Research Projects

Mediating between Historical Experience and the Construction of Identity:
Ego-documents of Taiwanese Elites (1925–1965)

  • Researcher: Dr Ann Heylen
  • Sponsoring organization: Chiang Ching-kuo Foundation for International Scholarly Exchange

Description

Ego or personal documents of Taiwanese modernising intellectuals who lived throughout the Japanese colonial period are valuable research material in furthering our understanding of Taiwan history and its historiography. Subject matter of the proposed research is a selection of the ego-documents of Cai Peihuo and his contemporaries, such as Wu Sanlian, Ye Rongzhong, Xie Chunmu and Lin Xiantang amongst others. The intention is an analysis of these ego-documents not so much as a record of the events of the time but as a reflection of a particular kind of consciousness or mentality. More specifically, I am interested in exploring what these documents reveal about the social and mental context of Taiwanese colonial society during the 1920s and 1930s.

In a first part, I provide an analysis of Cai Peihuo’s writings, with special reference to his diary (1929–1936). The second part looks at autobiographies and memoirs of his contemporaries. As a literary genre, diaries are ‘momentary glimpses’, auto­biographies are reflections on events that are not in close chronological proximity, but written some time later. I intend to produce a detailed analysis of these ego-documents to evaluate their usefulness as complementary historical sources, and how they reflect on the interconnections and interdependencies between a postulated past and an experienced present. Special reference will be made to the use of language, ideas and key-terms in unraveling the complexity of the Taiwanese collective memory.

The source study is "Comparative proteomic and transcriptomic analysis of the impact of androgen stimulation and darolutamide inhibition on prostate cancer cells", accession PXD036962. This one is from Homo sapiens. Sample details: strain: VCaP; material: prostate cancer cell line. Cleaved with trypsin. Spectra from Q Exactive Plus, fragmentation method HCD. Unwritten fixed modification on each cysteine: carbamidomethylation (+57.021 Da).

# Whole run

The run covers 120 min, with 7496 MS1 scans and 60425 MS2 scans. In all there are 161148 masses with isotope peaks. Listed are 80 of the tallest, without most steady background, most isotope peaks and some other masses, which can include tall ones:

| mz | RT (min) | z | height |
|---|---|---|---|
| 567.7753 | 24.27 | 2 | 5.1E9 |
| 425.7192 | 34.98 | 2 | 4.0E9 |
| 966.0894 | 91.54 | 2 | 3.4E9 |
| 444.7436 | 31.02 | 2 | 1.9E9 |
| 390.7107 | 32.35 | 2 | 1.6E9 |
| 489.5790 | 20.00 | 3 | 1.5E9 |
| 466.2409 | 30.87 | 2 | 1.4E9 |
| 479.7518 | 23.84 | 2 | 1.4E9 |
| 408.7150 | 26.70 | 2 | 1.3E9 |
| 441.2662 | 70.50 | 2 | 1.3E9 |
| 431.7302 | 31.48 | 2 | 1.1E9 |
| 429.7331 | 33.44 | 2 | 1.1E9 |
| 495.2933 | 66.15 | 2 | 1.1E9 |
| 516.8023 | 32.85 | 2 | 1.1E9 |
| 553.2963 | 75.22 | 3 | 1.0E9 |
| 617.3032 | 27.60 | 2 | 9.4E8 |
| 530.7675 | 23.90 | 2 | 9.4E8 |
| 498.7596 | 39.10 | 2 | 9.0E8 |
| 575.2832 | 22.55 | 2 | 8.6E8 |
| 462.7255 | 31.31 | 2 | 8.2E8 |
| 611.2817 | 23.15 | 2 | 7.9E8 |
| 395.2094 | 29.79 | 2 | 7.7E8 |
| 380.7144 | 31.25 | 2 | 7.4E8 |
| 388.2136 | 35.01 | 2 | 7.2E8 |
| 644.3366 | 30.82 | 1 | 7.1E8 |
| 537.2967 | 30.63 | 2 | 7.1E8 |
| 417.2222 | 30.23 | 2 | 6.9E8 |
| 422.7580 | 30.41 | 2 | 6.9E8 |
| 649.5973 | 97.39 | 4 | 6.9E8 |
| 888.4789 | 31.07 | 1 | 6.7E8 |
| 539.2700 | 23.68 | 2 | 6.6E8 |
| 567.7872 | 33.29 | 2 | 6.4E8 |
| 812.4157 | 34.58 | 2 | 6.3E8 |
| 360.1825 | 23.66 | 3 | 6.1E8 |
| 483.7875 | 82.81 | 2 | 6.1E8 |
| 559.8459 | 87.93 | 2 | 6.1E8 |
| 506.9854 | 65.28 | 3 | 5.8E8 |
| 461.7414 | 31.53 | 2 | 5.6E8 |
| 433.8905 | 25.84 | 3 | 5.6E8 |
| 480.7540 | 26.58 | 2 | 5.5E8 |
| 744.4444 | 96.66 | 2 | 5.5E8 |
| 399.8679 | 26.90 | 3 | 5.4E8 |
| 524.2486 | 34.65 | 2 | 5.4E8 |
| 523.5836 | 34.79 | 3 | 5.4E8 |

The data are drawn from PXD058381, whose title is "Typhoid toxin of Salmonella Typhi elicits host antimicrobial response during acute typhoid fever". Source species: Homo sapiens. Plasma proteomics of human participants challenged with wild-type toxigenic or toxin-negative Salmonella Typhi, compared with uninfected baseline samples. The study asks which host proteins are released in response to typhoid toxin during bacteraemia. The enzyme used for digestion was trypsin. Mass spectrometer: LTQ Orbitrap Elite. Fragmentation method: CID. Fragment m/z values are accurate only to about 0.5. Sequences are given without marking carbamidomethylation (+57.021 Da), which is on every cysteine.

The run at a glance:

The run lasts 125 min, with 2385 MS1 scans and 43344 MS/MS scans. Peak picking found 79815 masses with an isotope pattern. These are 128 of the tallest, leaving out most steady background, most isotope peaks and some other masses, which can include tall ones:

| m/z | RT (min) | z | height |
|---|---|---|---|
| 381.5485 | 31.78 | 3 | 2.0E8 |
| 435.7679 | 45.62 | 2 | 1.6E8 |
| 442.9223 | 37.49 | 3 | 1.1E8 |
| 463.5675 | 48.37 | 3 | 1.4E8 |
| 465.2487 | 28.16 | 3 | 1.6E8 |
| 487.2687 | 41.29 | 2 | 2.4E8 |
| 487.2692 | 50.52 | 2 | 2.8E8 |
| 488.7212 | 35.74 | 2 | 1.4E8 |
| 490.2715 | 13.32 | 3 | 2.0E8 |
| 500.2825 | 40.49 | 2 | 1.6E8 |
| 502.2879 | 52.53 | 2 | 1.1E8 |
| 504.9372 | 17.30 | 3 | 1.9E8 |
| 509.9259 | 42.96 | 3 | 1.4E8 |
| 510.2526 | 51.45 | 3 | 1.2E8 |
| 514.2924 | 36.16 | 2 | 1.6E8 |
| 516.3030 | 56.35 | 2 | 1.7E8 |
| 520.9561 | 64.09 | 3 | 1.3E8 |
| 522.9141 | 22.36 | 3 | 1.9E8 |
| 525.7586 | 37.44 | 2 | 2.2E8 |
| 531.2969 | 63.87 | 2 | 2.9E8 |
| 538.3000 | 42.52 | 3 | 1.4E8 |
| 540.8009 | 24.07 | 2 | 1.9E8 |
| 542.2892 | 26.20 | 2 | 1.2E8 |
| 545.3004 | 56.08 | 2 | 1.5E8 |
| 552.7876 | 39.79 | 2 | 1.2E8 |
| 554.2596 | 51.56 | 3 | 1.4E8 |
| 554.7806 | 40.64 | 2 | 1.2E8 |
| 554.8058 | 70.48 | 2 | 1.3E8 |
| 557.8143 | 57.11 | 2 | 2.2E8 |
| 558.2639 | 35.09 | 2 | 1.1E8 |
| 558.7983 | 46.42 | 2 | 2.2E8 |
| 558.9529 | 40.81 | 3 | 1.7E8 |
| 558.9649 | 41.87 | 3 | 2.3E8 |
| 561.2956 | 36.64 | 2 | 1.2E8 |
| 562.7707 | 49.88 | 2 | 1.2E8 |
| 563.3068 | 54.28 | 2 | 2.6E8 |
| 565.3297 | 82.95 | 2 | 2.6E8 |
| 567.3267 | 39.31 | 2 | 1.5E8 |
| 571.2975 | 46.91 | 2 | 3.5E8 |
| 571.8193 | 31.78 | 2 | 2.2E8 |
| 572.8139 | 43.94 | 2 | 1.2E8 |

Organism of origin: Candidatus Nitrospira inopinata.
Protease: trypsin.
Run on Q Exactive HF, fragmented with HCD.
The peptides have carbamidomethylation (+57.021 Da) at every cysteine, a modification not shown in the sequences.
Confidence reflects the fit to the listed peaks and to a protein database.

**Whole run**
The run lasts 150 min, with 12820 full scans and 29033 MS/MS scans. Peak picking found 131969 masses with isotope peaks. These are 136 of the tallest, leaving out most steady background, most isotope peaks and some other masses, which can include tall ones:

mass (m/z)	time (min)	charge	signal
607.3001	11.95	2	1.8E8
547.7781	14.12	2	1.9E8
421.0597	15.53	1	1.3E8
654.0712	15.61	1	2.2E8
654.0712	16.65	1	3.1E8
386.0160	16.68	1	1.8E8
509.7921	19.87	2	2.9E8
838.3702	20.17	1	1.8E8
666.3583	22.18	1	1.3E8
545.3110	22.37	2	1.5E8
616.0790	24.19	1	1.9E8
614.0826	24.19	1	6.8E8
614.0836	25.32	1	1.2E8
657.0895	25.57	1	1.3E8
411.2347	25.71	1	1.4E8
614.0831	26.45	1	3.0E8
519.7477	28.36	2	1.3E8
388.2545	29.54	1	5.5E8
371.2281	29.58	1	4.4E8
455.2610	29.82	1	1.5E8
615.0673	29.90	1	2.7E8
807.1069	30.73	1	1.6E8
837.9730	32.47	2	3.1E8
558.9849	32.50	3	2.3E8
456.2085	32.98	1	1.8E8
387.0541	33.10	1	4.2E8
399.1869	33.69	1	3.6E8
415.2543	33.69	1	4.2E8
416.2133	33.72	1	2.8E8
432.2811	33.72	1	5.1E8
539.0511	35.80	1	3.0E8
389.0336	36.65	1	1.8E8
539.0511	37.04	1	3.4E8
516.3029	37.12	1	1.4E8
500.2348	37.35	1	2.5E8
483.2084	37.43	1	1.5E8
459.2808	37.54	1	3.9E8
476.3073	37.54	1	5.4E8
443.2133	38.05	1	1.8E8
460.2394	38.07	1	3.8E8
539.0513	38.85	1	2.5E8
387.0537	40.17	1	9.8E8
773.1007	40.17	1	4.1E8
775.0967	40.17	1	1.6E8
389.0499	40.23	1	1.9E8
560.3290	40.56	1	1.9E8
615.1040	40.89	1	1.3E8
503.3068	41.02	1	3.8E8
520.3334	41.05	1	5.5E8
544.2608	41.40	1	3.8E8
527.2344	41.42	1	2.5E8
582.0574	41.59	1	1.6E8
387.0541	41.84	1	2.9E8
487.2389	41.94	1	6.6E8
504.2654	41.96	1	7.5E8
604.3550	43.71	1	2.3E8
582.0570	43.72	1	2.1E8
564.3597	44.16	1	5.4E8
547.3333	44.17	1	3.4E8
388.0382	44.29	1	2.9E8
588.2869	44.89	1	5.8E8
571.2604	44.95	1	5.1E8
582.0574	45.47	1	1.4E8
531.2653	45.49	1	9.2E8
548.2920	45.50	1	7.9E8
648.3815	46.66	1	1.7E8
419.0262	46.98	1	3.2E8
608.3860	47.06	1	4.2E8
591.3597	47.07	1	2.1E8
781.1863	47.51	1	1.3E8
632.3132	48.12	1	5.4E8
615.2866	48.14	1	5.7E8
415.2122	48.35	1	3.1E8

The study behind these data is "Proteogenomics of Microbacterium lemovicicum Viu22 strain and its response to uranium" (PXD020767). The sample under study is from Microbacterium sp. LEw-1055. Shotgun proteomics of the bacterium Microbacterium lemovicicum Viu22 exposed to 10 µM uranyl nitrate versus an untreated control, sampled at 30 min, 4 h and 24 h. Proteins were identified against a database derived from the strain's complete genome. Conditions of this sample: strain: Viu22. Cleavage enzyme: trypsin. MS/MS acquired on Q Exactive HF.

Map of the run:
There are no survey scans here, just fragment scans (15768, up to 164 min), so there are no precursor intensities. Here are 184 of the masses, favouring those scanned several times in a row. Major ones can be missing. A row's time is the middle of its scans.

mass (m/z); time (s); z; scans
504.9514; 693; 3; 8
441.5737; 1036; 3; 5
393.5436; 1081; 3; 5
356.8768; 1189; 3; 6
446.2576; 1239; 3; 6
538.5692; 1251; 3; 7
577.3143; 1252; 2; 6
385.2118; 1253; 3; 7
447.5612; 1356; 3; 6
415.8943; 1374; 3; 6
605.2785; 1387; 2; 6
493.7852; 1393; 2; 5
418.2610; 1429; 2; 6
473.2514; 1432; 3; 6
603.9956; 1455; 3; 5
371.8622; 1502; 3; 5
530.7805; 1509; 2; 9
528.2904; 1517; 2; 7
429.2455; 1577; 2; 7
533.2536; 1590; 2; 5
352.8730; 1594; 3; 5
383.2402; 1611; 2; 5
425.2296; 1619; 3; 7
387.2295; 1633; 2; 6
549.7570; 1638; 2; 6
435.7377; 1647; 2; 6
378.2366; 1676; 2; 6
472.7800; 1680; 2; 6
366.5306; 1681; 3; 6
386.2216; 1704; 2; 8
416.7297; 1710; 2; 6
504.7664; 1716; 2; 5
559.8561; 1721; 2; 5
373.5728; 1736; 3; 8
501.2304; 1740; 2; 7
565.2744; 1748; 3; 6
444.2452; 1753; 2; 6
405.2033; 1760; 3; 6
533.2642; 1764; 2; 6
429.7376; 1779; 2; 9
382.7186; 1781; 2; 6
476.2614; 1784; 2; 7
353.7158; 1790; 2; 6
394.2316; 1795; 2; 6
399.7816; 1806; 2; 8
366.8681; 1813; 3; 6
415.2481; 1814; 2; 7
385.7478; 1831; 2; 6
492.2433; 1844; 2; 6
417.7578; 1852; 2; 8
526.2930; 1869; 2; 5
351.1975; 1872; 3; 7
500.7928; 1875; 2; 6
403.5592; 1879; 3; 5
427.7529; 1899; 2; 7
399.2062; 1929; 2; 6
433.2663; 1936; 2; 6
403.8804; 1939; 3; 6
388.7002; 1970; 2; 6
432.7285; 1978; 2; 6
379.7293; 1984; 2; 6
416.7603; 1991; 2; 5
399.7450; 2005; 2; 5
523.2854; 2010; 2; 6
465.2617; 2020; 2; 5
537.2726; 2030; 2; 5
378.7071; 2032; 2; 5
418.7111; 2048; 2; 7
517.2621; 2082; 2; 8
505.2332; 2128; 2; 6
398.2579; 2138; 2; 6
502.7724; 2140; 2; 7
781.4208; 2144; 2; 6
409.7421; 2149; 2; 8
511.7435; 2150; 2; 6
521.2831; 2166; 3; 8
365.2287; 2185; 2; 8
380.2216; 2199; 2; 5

This research project aspires to illuminate methodological approaches of reading an historical narrative that describe the uniqueness of individual experience and at the same time draw out a portrait of a community and its mentality with respect to the particularities of specific historical contexts. It will be complemented with a discussion of the postwar nationalist discourse in the context of Asian nations.

Presentations

  • "Adapting to the Metropolitan Way of Life. Taiwanese Memoirs in Japan", in panel entitled
    ‘Expanding the History of Globalisation’ at Symposium Rikkyo University, Tokyo, Japan, 13–14 March 2004.
  • "Revealing Cultural Problems, Hopes and Obsessions in Cai Peihuo's Diary (1929–1936): A Thematic Reading in Colonial Thought" at the New Approaches to Taiwan Literature conference, Research Unit for Taiwanese Culture and Literature,
    Ruhr-Universität Bochum, Germany, 7–9 November 2004.
  • "Revealing Cultural Problems, Hopes and Obsessions in Cai Peihuo's Diary (1929–1936): A Study into the Analysis of Autobiography in Taiwan", in the panel titled ‘In their Own Words: Personal Recollections as History’ at the 18th International Association of Historians of Asia (IAHA), Taipei, Taiwan, 6–10 December 2004.

Publications

  • "Cháp Hāng koán kiàn: Cai Peihuo's Vision on the Cultural Enlightenment of the Taiwanese People", The Ricci Bulletin 5 (February 2002): 68–82.

Courses taught

  • Formosa privat: Persönliche Dokumente als Quelle der taiwanesischen Geschichtsschreibung des 20. Jahrhunderts [Personal documents as a source of Taiwanese historiography of the 20th century]. Seminar tought at Ruhr-Universität Bochum, summer term 2004.